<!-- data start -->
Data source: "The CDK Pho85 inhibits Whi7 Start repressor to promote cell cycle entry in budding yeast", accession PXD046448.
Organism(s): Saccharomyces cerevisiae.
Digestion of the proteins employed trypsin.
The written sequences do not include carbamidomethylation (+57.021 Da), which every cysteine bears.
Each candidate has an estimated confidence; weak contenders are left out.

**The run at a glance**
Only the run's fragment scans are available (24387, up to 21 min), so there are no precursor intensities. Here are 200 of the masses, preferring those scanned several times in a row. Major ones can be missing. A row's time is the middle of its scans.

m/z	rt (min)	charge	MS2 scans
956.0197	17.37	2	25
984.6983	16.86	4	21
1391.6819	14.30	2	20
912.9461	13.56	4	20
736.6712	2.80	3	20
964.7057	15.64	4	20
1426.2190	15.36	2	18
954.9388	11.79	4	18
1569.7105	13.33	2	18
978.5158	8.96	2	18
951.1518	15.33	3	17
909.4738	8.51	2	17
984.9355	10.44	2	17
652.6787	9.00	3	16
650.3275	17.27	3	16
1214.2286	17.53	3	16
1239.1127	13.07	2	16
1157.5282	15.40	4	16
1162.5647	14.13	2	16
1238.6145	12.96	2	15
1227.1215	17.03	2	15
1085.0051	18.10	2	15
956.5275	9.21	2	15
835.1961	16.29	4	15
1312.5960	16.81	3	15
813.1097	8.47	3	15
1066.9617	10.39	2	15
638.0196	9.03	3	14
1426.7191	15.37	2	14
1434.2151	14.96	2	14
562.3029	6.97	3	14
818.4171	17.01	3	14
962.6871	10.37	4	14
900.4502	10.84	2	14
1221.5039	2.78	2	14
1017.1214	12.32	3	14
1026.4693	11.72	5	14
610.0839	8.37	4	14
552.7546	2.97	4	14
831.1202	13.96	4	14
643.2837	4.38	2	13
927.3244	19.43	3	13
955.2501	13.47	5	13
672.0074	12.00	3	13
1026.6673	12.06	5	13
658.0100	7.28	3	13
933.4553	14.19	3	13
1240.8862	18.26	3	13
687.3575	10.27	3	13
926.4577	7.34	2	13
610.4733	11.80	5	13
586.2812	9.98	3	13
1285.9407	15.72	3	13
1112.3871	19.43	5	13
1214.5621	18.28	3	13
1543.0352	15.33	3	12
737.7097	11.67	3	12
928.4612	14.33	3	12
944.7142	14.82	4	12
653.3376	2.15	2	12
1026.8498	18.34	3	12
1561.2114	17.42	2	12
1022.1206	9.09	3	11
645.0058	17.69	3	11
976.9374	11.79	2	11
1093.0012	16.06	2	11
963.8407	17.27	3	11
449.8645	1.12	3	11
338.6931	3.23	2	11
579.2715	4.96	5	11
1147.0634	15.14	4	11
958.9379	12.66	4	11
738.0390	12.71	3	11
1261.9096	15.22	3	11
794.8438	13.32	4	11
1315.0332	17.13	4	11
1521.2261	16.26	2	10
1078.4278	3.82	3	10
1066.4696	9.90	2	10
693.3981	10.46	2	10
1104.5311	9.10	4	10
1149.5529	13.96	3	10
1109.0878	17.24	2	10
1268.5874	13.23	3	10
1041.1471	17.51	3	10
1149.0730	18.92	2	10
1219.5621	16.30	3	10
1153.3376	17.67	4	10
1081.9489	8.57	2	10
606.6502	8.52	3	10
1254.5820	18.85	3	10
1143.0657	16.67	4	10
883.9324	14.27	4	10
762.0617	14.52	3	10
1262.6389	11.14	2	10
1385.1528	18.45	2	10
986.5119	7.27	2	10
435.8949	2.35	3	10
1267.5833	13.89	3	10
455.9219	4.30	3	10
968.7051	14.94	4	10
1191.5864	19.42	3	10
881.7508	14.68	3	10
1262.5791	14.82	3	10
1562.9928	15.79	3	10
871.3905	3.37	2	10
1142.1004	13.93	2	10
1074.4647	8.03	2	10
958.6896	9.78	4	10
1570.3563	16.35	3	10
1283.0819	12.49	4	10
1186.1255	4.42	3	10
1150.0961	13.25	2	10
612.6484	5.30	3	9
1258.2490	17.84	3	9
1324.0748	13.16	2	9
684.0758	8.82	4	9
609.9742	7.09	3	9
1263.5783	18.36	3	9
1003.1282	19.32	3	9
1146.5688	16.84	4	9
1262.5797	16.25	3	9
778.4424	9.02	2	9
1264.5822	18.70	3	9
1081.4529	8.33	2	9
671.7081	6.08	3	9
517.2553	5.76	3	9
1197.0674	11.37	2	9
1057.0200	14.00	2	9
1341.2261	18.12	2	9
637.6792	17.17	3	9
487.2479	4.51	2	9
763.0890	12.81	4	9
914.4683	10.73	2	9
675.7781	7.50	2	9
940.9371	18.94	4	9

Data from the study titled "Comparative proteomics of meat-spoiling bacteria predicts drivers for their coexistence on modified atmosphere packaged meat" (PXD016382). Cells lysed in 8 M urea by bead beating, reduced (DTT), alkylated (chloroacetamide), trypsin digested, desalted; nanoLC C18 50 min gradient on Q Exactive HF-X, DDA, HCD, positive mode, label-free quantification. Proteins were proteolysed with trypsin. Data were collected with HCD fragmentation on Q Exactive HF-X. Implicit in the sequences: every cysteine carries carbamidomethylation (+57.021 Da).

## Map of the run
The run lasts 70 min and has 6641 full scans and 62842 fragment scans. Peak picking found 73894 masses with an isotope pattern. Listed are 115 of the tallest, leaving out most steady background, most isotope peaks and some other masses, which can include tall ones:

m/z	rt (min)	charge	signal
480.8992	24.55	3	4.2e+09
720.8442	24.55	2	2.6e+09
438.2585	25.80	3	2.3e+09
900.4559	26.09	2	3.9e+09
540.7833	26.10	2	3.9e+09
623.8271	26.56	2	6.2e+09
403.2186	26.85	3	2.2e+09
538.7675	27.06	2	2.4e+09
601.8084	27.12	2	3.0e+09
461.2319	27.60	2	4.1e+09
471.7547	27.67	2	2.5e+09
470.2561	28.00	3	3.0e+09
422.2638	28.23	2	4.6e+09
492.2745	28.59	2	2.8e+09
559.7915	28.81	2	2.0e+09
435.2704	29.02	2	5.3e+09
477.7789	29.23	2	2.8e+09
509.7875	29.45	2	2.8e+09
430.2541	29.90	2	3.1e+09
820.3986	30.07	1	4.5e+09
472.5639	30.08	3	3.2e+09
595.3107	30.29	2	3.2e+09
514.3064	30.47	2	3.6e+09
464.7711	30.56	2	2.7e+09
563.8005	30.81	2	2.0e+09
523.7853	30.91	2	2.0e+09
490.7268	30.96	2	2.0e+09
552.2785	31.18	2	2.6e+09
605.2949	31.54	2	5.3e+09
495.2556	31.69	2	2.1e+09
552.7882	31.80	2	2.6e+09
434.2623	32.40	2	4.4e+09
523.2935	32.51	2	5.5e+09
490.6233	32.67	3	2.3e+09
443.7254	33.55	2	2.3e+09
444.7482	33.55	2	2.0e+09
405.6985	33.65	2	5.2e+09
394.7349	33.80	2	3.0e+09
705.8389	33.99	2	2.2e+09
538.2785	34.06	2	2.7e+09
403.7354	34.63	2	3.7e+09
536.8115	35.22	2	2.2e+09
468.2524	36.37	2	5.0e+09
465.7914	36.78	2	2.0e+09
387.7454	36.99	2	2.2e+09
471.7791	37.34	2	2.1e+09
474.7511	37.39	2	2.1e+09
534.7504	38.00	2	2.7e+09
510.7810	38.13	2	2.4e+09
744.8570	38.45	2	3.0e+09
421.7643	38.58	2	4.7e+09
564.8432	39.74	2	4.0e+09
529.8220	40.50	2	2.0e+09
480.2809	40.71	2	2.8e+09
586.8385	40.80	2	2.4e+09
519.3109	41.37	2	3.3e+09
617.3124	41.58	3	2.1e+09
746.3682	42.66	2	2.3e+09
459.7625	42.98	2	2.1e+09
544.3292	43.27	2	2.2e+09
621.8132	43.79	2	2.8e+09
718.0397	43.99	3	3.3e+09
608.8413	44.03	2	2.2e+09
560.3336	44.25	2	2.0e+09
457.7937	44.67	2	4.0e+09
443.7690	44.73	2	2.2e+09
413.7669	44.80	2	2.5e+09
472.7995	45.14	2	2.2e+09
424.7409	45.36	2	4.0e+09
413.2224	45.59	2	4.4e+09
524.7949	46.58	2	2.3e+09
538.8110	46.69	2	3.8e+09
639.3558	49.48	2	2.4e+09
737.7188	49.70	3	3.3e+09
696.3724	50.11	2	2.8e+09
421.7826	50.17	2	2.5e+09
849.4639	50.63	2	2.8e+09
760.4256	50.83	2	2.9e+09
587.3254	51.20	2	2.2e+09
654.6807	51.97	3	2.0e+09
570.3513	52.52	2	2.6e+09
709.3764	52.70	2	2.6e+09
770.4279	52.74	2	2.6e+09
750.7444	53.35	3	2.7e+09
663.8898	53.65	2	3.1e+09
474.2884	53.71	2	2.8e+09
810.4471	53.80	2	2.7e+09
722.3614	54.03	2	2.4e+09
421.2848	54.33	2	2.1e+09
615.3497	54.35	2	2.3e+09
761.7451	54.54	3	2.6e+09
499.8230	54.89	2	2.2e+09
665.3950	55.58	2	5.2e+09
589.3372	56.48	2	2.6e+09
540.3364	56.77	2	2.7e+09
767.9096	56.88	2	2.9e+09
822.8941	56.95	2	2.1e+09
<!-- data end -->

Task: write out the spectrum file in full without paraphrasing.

Data source: "The CDK Pho85 inhibits Whi7 Start repressor to promote cell cycle entry in budding yeast", accession PXD046448.
Organism(s): Saccharomyces cerevisiae.
Digestion of the proteins employed trypsin.
The written sequences do not include carbamidomethylation (+57.021 Da), which every cysteine bears.
Each candidate has an estimated confidence; weak contenders are left out.

**The run at a glance**
Only the run's fragment scans are available (24387, up to 21 min), so there are no precursor intensities. Here are 200 of the masses, preferring those scanned several times in a row. Major ones can be missing. A row's time is the middle of its scans.

m/z	rt (min)	charge	MS2 scans
956.0197	17.37	2	25
984.6983	16.86	4	21
1391.6819	14.30	2	20
912.9461	13.56	4	20
736.6712	2.80	3	20
964.7057	15.64	4	20
1426.2190	15.36	2	18
954.9388	11.79	4	18
1569.7105	13.33	2	18
978.5158	8.96	2	18
951.1518	15.33	3	17
909.4738	8.51	2	17
984.9355	10.44	2	17
652.6787	9.00	3	16
650.3275	17.27	3	16
1214.2286	17.53	3	16
1239.1127	13.07	2	16
1157.5282	15.40	4	16
1162.5647	14.13	2	16
1238.6145	12.96	2	15
1227.1215	17.03	2	15
1085.0051	18.10	2	15
956.5275	9.21	2	15
835.1961	16.29	4	15
1312.5960	16.81	3	15
813.1097	8.47	3	15
1066.9617	10.39	2	15
638.0196	9.03	3	14
1426.7191	15.37	2	14
1434.2151	14.96	2	14
562.3029	6.97	3	14
818.4171	17.01	3	14
962.6871	10.37	4	14
900.4502	10.84	2	14
1221.5039	2.78	2	14
1017.1214	12.32	3	14
1026.4693	11.72	5	14
610.0839	8.37	4	14
552.7546	2.97	4	14
831.1202	13.96	4	14
643.2837	4.38	2	13
927.3244	19.43	3	13
955.2501	13.47	5	13
672.0074	12.00	3	13
1026.6673	12.06	5	13
658.0100	7.28	3	13
933.4553	14.19	3	13
1240.8862	18.26	3	13
687.3575	10.27	3	13
926.4577	7.34	2	13
610.4733	11.80	5	13
586.2812	9.98	3	13
1285.9407	15.72	3	13
1112.3871	19.43	5	13
1214.5621	18.28	3	13
1543.0352	15.33	3	12
737.7097	11.67	3	12
928.4612	14.33	3	12
944.7142	14.82	4	12
653.3376	2.15	2	12
1026.8498	18.34	3	12
1561.2114	17.42	2	12
1022.1206	9.09	3	11
645.0058	17.69	3	11
976.9374	11.79	2	11
1093.0012	16.06	2	11
963.8407	17.27	3	11
449.8645	1.12	3	11
338.6931	3.23	2	11
579.2715	4.96	5	11
1147.0634	15.14	4	11
958.9379	12.66	4	11
738.0390	12.71	3	11
1261.9096	15.22	3	11
794.8438	13.32	4	11
1315.0332	17.13	4	11
1521.2261	16.26	2	10
1078.4278	3.82	3	10
1066.4696	9.90	2	10
693.3981	10.46	2	10
1104.5311	9.10	4	10
1149.5529	13.96	3	10
1109.0878	17.24	2	10
1268.5874	13.23	3	10
1041.1471	17.51	3	10
1149.0730	18.92	2	10
1219.5621	16.30	3	10
1153.3376	17.67	4	10
1081.9489	8.57	2	10
606.6502	8.52	3	10
1254.5820	18.85	3	10
1143.0657	16.67	4	10
883.9324	14.27	4	10
762.0617	14.52	3	10
1262.6389	11.14	2	10
1385.1528	18.45	2	10
986.5119	7.27	2	10
435.8949	2.35	3	10
1267.5833	13.89	3	10
455.9219	4.30	3	10
968.7051	14.94	4	10
1191.5864	19.42	3	10
881.7508	14.68	3	10
1262.5791	14.82	3	10
1562.9928	15.79	3	10
871.3905	3.37	2	10
1142.1004	13.93	2	10
1074.4647	8.03	2	10
958.6896	9.78	4	10
1570.3563	16.35	3	10
1283.0819	12.49	4	10
1186.1255	4.42	3	10
1150.0961	13.25	2	10
612.6484	5.30	3	9
1258.2490	17.84	3	9
1324.0748	13.16	2	9
684.0758	8.82	4	9
609.9742	7.09	3	9
1263.5783	18.36	3	9
1003.1282	19.32	3	9
1146.5688	16.84	4	9
1262.5797	16.25	3	9
778.4424	9.02	2	9
1264.5822	18.70	3	9
1081.4529	8.33	2	9
671.7081	6.08	3	9
517.2553	5.76	3	9
1197.0674	11.37	2	9
1057.0200	14.00	2	9
1341.2261	18.12	2	9
637.6792	17.17	3	9
487.2479	4.51	2	9
763.0890	12.81	4	9
914.4683	10.73	2	9
675.7781	7.50	2	9
940.9371	18.94	4	9

Data from the study titled "Comparative proteomics of meat-spoiling bacteria predicts drivers for their coexistence on modified atmosphere packaged meat" (PXD016382). Cells lysed in 8 M urea by bead beating, reduced (DTT), alkylated (chloroacetamide), trypsin digested, desalted; nanoLC C18 50 min gradient on Q Exactive HF-X, DDA, HCD, positive mode, label-free quantification. Proteins were proteolysed with trypsin. Data were collected with HCD fragmentation on Q Exactive HF-X. Implicit in the sequences: every cysteine carries carbamidomethylation (+57.021 Da).

## Map of the run
The run lasts 70 min and has 6641 full scans and 62842 fragment scans. Peak picking found 73894 masses with an isotope pattern. Listed are 115 of the tallest, leaving out most steady background, most isotope peaks and some other masses, which can include tall ones:

m/z	rt (min)	charge	signal
480.8992	24.55	3	4.2e+09
720.8442	24.55	2	2.6e+09
438.2585	25.80	3	2.3e+09
900.4559	26.09	2	3.9e+09
540.7833	26.10	2	3.9e+09
623.8271	26.56	2	6.2e+09
403.2186	26.85	3	2.2e+09
538.7675	27.06	2	2.4e+09
601.8084	27.12	2	3.0e+09
461.2319	27.60	2	4.1e+09
471.7547	27.67	2	2.5e+09
470.2561	28.00	3	3.0e+09
422.2638	28.23	2	4.6e+09
492.2745	28.59	2	2.8e+09
559.7915	28.81	2	2.0e+09
435.2704	29.02	2	5.3e+09
477.7789	29.23	2	2.8e+09
509.7875	29.45	2	2.8e+09
430.2541	29.90	2	3.1e+09
820.3986	30.07	1	4.5e+09
472.5639	30.08	3	3.2e+09
595.3107	30.29	2	3.2e+09
514.3064	30.47	2	3.6e+09
464.7711	30.56	2	2.7e+09
563.8005	30.81	2	2.0e+09
523.7853	30.91	2	2.0e+09
490.7268	30.96	2	2.0e+09
552.2785	31.18	2	2.6e+09
605.2949	31.54	2	5.3e+09
495.2556	31.69	2	2.1e+09
552.7882	31.80	2	2.6e+09
434.2623	32.40	2	4.4e+09
523.2935	32.51	2	5.5e+09
490.6233	32.67	3	2.3e+09
443.7254	33.55	2	2.3e+09
444.7482	33.55	2	2.0e+09
405.6985	33.65	2	5.2e+09
394.7349	33.80	2	3.0e+09
705.8389	33.99	2	2.2e+09
538.2785	34.06	2	2.7e+09
403.7354	34.63	2	3.7e+09
536.8115	35.22	2	2.2e+09
468.2524	36.37	2	5.0e+09
465.7914	36.78	2	2.0e+09
387.7454	36.99	2	2.2e+09
471.7791	37.34	2	2.1e+09
474.7511	37.39	2	2.1e+09
534.7504	38.00	2	2.7e+09
510.7810	38.13	2	2.4e+09
744.8570	38.45	2	3.0e+09
421.7643	38.58	2	4.7e+09
564.8432	39.74	2	4.0e+09
529.8220	40.50	2	2.0e+09
480.2809	40.71	2	2.8e+09
586.8385	40.80	2	2.4e+09
519.3109	41.37	2	3.3e+09
617.3124	41.58	3	2.1e+09
746.3682	42.66	2	2.3e+09
459.7625	42.98	2	2.1e+09
544.3292	43.27	2	2.2e+09
621.8132	43.79	2	2.8e+09
718.0397	43.99	3	3.3e+09
608.8413	44.03	2	2.2e+09
560.3336	44.25	2	2.0e+09
457.7937	44.67	2	4.0e+09
443.7690	44.73	2	2.2e+09
413.7669	44.80	2	2.5e+09
472.7995	45.14	2	2.2e+09
424.7409	45.36	2	4.0e+09
413.2224	45.59	2	4.4e+09
524.7949	46.58	2	2.3e+09
538.8110	46.69	2	3.8e+09
639.3558	49.48	2	2.4e+09
737.7188	49.70	3	3.3e+09
696.3724	50.11	2	2.8e+09
421.7826	50.17	2	2.5e+09
849.4639	50.63	2	2.8e+09
760.4256	50.83	2	2.9e+09
587.3254	51.20	2	2.2e+09
654.6807	51.97	3	2.0e+09
570.3513	52.52	2	2.6e+09
709.3764	52.70	2	2.6e+09
770.4279	52.74	2	2.6e+09
750.7444	53.35	3	2.7e+09
663.8898	53.65	2	3.1e+09
474.2884	53.71	2	2.8e+09
810.4471	53.80	2	2.7e+09
722.3614	54.03	2	2.4e+09
421.2848	54.33	2	2.1e+09
615.3497	54.35	2	2.3e+09
761.7451	54.54	3	2.6e+09
499.8230	54.89	2	2.2e+09
665.3950	55.58	2	5.2e+09
589.3372	56.48	2	2.6e+09
540.3364	56.77	2	2.7e+09
767.9096	56.88	2	2.9e+09
822.8941	56.95	2	2.1e+09